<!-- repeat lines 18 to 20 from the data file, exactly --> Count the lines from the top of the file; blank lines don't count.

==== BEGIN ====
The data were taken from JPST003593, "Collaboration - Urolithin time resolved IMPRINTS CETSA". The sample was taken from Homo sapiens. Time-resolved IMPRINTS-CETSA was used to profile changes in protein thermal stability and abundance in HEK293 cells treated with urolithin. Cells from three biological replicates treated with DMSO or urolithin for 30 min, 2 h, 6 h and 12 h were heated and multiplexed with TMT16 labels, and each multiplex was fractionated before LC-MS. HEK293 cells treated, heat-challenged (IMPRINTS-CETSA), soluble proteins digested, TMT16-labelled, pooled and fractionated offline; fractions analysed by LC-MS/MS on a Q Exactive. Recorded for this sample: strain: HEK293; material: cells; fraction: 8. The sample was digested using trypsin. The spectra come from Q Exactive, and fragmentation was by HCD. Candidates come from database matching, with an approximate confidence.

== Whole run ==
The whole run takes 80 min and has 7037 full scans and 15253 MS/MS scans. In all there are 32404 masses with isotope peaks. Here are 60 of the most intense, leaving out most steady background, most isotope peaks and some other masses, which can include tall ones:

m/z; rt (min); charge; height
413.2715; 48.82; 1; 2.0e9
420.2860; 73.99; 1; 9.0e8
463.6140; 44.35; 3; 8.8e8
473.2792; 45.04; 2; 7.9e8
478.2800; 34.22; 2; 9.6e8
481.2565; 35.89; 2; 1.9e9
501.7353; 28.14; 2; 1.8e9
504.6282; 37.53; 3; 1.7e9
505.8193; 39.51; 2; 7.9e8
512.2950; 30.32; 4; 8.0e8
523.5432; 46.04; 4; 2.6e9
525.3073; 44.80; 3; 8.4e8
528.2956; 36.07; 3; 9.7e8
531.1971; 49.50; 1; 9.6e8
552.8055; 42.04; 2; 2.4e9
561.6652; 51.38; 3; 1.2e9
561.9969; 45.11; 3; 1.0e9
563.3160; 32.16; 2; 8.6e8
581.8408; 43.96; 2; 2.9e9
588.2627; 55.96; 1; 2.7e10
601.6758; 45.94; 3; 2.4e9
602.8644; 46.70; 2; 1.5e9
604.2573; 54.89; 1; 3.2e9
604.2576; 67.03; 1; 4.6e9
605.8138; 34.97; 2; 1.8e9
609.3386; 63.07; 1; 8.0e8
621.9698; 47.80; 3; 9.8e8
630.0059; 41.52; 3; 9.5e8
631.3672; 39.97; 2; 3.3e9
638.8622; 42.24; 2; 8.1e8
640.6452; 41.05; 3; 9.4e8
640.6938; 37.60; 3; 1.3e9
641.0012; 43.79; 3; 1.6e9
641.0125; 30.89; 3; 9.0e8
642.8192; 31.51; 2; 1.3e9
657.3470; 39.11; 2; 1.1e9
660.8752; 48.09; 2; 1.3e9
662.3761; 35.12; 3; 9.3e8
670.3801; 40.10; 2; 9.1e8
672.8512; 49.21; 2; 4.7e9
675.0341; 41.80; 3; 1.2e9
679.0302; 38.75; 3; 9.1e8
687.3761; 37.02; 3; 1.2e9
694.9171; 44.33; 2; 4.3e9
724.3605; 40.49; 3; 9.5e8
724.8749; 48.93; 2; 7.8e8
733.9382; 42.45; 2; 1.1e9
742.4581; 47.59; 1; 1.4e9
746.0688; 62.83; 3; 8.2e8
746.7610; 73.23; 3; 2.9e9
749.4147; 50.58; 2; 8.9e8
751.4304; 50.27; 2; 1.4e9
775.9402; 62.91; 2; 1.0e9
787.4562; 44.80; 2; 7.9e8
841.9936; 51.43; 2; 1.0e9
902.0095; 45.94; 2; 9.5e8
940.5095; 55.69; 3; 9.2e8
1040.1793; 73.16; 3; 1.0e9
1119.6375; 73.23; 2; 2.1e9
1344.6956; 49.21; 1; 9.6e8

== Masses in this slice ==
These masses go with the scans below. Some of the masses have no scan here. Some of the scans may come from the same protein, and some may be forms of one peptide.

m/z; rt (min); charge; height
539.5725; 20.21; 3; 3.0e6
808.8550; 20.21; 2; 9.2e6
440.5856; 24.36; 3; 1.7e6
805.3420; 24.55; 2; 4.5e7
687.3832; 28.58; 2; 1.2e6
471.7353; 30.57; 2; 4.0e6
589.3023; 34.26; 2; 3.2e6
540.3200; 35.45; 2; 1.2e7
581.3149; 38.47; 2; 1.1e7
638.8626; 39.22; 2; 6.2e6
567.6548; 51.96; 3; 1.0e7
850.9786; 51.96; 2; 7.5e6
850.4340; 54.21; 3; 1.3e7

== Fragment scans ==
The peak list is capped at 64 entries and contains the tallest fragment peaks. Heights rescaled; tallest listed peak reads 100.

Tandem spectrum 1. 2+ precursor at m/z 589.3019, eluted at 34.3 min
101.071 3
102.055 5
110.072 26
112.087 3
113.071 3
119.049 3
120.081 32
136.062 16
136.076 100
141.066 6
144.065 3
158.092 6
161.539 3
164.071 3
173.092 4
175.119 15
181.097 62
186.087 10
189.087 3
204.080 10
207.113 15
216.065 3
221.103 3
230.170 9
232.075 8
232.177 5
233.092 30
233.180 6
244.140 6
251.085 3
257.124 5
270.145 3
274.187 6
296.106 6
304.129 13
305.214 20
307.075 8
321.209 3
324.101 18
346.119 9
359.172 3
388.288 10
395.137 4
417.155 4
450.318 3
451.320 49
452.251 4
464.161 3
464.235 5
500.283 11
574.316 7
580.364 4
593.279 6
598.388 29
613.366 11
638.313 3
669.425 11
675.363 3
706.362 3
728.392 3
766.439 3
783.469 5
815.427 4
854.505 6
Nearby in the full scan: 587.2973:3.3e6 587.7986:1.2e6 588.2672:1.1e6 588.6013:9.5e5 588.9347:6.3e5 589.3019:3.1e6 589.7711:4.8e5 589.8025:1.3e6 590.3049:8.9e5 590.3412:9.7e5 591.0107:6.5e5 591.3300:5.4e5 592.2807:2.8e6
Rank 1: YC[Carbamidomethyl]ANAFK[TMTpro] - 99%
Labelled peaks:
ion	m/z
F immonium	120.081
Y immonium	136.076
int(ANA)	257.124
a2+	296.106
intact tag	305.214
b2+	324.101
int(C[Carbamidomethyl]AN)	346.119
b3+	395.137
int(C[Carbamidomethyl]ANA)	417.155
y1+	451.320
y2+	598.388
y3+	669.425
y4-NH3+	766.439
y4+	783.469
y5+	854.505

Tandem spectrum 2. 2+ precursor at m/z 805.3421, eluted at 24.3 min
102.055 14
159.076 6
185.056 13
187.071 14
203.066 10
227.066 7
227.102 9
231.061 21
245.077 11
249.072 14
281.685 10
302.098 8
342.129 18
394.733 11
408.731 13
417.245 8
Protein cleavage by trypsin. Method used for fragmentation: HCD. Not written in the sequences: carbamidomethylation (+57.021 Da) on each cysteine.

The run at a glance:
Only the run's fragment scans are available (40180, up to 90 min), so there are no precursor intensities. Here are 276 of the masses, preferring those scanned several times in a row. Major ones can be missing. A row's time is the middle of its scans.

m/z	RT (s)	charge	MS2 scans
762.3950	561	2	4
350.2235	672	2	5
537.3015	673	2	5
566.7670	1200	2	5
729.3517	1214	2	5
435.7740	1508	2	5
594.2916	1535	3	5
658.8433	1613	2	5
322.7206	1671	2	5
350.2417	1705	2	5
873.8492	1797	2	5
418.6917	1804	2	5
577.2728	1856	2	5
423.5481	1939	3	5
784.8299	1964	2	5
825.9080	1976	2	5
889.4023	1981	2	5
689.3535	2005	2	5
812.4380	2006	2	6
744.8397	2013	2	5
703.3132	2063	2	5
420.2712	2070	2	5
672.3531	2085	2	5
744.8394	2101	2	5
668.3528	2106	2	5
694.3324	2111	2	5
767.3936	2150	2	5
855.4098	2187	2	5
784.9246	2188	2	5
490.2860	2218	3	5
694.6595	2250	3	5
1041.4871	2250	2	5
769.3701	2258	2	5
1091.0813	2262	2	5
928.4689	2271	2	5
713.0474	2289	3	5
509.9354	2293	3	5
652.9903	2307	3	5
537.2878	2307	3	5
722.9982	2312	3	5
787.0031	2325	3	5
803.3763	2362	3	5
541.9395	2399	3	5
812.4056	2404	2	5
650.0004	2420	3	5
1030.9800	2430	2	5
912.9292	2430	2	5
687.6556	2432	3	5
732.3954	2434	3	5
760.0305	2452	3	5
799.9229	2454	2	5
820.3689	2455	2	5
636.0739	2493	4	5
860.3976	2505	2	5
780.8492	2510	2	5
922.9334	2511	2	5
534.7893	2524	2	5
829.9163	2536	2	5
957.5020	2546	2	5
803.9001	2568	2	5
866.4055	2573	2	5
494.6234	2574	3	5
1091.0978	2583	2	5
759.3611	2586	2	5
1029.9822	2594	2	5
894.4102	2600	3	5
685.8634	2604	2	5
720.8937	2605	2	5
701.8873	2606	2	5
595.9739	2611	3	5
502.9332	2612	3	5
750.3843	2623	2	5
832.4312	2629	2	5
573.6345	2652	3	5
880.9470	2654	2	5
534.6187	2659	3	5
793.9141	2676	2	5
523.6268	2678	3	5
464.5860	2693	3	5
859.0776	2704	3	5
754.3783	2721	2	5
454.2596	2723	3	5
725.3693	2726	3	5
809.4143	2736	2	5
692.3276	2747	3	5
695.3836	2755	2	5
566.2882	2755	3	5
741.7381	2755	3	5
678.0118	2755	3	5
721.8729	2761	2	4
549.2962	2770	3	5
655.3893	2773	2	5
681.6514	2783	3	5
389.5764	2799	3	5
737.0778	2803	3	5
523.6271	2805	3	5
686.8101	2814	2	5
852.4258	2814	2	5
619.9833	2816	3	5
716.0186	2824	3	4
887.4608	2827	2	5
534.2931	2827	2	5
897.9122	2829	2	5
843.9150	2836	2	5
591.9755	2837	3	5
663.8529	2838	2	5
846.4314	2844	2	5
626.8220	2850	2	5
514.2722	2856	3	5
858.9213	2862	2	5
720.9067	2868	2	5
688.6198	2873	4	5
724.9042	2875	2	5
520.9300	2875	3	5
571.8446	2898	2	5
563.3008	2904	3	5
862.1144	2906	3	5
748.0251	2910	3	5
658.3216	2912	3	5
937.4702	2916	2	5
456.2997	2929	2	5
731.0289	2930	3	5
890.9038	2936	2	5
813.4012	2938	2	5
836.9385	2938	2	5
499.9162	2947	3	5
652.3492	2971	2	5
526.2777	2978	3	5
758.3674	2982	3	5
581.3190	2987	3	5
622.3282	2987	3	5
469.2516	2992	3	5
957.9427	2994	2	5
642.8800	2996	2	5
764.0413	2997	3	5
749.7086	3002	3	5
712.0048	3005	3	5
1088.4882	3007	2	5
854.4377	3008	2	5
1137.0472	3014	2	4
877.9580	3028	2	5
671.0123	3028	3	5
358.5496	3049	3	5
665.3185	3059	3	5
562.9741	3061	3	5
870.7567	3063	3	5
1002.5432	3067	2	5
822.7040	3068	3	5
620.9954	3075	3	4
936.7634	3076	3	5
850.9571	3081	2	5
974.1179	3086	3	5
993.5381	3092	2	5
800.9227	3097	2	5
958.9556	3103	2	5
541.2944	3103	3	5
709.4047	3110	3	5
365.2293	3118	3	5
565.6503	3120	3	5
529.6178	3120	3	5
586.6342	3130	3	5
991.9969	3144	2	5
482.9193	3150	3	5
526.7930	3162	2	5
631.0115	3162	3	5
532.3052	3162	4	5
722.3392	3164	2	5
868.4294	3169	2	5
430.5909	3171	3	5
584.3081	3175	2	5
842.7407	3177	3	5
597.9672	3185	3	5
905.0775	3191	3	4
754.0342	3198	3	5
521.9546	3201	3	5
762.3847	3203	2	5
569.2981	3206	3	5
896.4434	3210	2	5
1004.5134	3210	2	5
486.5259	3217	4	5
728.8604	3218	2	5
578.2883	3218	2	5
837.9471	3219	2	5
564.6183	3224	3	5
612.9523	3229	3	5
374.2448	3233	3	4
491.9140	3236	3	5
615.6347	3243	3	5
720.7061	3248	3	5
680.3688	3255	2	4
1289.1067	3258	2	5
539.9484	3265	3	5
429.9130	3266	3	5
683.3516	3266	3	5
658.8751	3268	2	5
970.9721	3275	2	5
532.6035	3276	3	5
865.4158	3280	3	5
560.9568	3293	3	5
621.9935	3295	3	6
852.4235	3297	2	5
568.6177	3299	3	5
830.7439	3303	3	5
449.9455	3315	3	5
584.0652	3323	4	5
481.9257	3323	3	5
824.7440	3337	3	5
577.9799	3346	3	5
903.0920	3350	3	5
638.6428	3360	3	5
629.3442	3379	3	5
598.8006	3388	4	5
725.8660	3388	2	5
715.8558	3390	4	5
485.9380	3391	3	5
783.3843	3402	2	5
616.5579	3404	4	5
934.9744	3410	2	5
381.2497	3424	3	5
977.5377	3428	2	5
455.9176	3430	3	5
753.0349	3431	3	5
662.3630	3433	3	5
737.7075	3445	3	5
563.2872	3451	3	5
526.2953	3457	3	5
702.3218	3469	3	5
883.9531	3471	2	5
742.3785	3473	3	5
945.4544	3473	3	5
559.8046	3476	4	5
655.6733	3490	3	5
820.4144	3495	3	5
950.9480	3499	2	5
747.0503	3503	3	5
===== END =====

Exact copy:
531.1971; 49.50; 1; 9.6e8
552.8055; 42.04; 2; 2.4e9
561.6652; 51.38; 3; 1.2e9